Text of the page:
Monday, 16 September 2013

Two plays in London

They examine human nature through different lenses

By Abhinav Ramnarayan

London is well into Shakespeare season now, and the theatre goer is besieged with opportunities to see classic and modernised versions of Julius Caesar, Othello, As You Like It and The Tempest to name a few.

But two contemporary productions, The Boat Factory and Chimerica, are the ones that truly portray the depth and breadth of the London theatre scene. Both productions excite the senses, tug at the heartstrings and examine human nature; but through entirely different lenses.

THE BOAT FACTORY is enacted by two players against a minimal set and in a tiny theatre at the back of a pub. The subject matter is introspective – a look at the lives of two people in a shipbuilding yard in Belfast.

It is a heartfelt first-person account of one shipbuilder, paradoxically combining nostalgia for the UK’s great manufacturing past with revulsion for the exploitative and dangerous conditions under which the shipbuilders worked.

All the roles are played by Michael Condron and Dan Gordon. Condron is the more versatile actor, slipping into different roles with ease, while Gordon makes up for a lack of flexibility with authenticity; he is also the playwright and the son of a Belfast shipworker.

The play is set around Davy, a young lad about to begin his first day of work at the shipyard.
He is accompanied by his surly, taciturn father and on his first day becomes involved in a mighty punch-up, before being put to work under an abusive superior who beats a fellow employee in front of his shocked eyes. The fight scene in particular is enacted with vigour, making you momentarily forget there is just a pair of them on stage.

Perhaps even more extraordinary is a scene where the protagonist meets a bow-legged fellow employee, Geordie Kilpatrick, soon to become his closest friend and confidante. The two of them are interrupted by their superior, a loud and unforgiving man and what follows is a masterclass in acting; the two actors share the three roles between them, effortlessly switching between the roles of the new boy, the bow-legged companion and the abusive superior, with just the aid of a bowler hat to distinguish the boss from his underlings.

The most moving scenes, however, are when the two main characters climb on to the crow’s nest of an unfinished ship. Bit by bit, Davy realises his companion is a poet and a dreamer trapped in the body of a crippled shipwright. Much of the play’s nostalgia is directed as much to the companion as it is to the shipyard.

In many ways, it is pointless to compare this with CHIMERICA, which is on another level altogether. It uses a large cast and an elaborate set to look well beyond Britain’s shores at the fractious and increasingly co-dependent relationship between the world’s foremost superpowers, China and the US.

The play is set in the cavernous Harold Pinter theatre and on the stage is an ingenious cube that turns to show its different faces: on one side a cramped Chinese living room, on another the front of a flower shop, on a third the front of a seedy strip bar in Chinatown in New York.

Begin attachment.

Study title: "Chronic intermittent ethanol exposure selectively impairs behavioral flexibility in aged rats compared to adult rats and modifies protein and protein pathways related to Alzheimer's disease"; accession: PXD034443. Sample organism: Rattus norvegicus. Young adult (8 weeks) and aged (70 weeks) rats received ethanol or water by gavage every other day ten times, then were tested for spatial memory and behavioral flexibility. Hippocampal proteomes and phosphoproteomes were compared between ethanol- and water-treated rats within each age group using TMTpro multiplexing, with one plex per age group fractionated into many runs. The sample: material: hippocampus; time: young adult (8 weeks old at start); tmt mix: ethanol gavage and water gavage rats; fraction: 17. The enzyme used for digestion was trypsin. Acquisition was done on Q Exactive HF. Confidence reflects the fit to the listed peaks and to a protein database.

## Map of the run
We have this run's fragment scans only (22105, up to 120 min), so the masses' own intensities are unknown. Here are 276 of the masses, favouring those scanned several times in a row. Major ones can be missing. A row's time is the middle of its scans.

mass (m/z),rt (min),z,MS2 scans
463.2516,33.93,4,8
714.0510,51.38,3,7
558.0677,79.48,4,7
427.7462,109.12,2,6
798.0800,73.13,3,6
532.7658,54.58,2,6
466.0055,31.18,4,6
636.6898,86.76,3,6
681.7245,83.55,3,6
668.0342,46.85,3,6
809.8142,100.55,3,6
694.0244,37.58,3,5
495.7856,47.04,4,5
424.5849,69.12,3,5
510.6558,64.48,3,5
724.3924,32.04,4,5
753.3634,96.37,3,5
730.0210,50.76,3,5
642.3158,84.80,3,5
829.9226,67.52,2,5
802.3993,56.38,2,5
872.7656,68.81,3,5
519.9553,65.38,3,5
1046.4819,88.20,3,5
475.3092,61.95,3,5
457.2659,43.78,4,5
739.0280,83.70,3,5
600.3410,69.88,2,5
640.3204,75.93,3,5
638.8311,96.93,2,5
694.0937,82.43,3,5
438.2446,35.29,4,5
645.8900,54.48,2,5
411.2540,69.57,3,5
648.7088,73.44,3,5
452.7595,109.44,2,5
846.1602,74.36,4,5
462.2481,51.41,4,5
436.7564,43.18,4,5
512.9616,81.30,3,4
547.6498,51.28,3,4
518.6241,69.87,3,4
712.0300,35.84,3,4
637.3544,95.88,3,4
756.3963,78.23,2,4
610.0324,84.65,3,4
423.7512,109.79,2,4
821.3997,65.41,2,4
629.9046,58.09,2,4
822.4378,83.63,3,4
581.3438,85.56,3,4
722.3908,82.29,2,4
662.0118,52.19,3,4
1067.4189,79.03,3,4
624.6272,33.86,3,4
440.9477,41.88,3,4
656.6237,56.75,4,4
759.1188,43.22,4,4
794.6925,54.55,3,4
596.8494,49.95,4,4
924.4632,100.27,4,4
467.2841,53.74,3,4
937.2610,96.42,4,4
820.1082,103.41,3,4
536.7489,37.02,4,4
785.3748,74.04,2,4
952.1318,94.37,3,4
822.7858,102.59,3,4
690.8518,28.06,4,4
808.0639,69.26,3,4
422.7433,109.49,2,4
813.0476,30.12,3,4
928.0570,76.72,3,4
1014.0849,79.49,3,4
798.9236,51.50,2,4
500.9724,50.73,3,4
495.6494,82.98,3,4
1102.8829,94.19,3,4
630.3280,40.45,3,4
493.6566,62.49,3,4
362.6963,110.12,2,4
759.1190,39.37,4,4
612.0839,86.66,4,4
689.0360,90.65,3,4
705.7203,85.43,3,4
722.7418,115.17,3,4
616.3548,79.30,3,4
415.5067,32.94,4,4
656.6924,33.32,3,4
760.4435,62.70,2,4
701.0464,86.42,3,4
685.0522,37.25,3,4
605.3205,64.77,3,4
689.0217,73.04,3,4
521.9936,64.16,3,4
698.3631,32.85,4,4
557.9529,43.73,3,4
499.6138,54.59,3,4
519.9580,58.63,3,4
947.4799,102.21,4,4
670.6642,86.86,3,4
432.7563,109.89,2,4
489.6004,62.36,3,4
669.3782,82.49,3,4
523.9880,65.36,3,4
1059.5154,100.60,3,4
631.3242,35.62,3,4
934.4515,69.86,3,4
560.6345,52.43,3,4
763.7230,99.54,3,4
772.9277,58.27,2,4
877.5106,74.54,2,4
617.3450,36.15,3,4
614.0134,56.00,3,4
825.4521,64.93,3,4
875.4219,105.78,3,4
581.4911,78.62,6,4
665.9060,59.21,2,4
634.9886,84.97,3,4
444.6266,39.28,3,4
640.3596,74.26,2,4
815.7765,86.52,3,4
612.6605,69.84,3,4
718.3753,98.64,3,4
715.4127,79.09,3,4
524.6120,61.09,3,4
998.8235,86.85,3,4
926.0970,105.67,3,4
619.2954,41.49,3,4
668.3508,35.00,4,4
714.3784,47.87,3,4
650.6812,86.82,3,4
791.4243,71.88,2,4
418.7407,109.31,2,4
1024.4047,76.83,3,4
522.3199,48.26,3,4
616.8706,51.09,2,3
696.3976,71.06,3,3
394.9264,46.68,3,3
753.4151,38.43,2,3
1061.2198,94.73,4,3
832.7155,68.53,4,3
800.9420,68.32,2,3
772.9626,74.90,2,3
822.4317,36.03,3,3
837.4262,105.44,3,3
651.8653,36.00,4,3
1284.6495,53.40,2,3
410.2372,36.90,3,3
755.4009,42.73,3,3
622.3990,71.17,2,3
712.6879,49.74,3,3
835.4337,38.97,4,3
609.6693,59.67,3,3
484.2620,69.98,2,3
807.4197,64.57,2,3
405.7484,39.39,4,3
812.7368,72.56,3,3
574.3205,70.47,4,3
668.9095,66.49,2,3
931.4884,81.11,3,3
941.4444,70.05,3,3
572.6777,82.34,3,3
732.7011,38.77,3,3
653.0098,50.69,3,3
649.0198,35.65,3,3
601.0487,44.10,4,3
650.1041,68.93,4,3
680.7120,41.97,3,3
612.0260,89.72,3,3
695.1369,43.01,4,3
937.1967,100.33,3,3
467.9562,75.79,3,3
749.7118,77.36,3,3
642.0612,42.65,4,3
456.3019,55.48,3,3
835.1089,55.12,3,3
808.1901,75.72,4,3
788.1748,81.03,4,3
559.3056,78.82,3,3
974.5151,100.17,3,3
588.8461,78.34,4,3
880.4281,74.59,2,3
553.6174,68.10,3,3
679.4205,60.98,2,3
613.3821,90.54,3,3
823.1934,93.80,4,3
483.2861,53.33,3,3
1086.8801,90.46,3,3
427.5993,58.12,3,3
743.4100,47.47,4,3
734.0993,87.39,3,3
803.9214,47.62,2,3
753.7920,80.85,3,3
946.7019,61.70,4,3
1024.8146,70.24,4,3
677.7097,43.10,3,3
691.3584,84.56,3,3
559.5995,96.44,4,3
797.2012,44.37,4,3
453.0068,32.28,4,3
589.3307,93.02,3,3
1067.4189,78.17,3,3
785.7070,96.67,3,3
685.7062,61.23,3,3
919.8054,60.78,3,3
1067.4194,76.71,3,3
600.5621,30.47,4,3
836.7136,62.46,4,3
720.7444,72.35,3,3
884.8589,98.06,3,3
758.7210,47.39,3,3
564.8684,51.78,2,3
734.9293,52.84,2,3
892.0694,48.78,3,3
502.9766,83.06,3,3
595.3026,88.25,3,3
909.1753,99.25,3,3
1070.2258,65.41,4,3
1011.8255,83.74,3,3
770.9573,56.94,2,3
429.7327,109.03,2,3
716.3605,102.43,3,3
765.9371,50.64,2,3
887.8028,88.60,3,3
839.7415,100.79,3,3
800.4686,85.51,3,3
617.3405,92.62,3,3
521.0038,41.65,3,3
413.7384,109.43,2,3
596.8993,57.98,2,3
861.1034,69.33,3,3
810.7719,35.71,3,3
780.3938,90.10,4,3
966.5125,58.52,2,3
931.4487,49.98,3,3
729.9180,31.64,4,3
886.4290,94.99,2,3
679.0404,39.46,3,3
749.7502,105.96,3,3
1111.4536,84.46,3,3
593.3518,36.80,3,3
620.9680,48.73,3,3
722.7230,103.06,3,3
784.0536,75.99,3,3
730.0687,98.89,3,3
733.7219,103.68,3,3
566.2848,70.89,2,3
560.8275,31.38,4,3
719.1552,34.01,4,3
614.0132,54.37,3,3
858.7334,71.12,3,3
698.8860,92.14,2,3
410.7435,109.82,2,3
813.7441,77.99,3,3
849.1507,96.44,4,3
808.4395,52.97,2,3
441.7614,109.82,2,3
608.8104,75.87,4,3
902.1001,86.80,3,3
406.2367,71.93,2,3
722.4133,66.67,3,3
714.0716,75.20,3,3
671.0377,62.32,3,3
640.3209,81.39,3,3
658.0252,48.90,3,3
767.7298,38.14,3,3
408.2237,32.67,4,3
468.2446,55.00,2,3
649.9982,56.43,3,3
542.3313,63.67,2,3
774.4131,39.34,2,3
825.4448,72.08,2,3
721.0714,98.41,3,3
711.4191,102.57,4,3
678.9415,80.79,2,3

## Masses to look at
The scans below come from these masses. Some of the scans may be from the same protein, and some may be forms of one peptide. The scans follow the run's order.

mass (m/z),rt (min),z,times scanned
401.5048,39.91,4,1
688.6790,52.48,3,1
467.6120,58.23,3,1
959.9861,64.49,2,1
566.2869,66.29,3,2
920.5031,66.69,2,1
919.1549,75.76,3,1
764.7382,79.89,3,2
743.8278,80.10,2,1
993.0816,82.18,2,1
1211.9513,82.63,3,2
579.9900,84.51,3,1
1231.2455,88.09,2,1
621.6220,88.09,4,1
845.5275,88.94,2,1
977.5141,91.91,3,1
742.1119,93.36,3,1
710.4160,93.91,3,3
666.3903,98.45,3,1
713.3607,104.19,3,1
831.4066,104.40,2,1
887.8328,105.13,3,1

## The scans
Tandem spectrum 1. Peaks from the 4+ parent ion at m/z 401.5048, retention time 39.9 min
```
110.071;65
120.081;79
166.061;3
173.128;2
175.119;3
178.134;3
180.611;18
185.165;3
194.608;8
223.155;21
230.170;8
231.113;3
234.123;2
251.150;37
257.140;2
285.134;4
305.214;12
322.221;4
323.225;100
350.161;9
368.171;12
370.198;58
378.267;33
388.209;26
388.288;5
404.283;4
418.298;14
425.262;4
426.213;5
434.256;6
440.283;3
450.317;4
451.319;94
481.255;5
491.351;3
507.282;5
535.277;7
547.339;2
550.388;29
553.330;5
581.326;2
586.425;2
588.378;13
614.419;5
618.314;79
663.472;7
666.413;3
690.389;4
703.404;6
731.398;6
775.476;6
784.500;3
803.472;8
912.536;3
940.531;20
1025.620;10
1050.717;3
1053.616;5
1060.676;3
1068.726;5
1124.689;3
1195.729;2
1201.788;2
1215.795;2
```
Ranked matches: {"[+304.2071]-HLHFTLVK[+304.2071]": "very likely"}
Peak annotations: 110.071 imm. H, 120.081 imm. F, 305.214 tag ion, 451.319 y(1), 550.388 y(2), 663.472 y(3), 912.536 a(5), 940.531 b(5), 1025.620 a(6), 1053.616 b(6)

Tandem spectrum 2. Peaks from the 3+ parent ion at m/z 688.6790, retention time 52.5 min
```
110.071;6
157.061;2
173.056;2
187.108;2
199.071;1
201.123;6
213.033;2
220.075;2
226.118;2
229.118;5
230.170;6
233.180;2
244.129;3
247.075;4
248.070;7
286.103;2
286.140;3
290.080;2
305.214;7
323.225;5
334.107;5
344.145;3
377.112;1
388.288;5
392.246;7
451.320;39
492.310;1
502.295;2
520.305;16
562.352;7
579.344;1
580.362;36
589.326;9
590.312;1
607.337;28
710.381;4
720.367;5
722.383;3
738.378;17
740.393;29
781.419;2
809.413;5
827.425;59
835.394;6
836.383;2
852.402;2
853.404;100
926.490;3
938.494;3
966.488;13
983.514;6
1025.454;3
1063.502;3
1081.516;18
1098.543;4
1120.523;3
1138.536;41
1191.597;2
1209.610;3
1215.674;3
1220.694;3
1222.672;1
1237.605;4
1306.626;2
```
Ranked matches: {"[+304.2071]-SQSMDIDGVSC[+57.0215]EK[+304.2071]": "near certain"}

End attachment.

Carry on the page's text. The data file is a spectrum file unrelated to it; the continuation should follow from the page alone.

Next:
The scale, the professionalism, the set, the subject – all of it is on a larger scale than The Boat Factory.  And yet, it is missing something the smaller play has – a certain unquestionable honesty of purpose.

The starting point of the play, and the central image throughout, is Beijing’s Tiananmen Square. A man stands in front of a tank to stop it from proceeding further. Whichever the way the tank moves, he follows, forming a human shield on his own. What motivates him to do this, to risk his freedom and possibly his life in order to protest?

That is the question asked by American photographer Joe Schofield (Stephen Campbell Moore), who captures this moment on film and hides the negatives in the toilet when police come searching.

To his excitement many years later when he is safely in the US, a rumour emerges that the tank man actually immigrated to the US. He risks everything – his job, his time and even the prospect of a relationship to try and track him down.

Meanwhile in China, Zhang Lin (Benedict Wong) is a survivor of the massacre, but haunted by the memory of his wife who died in front of those guns. Ably assisted by an outstanding expressionistic set that seems to reflect the state of his mind as much as his surroundings Wong ties the heart into knots with his performance.

The two characters, and the two narratives, are made considerably richer by a series of convincing supporting characters, and the tragedy is interspersed with humorous and tender moments.

The play has garnered five star reviews from some of the severest critics in the London scene. However, there is one flaw that takes away a lot of the play’s appeal. It is the suspicion that writer Lucy Kirkwood is every bit as guilty as her photographer anti-hero of using a genuine tragedy for her own ends.

Of course, it is the job of every writer to tell a good story. But clever plot twists, especially at the end of the play, cheapen the tragedy and reduce the grandeur of the subject and bring it down to the level of a clever crime thriller.

Perhaps Kirkwood sees the irony, and even plays up to it. But by reducing the complexities of a real life situation to an old fashioned plot-twister, the play falls short of the truly sublime that was well within its reach. 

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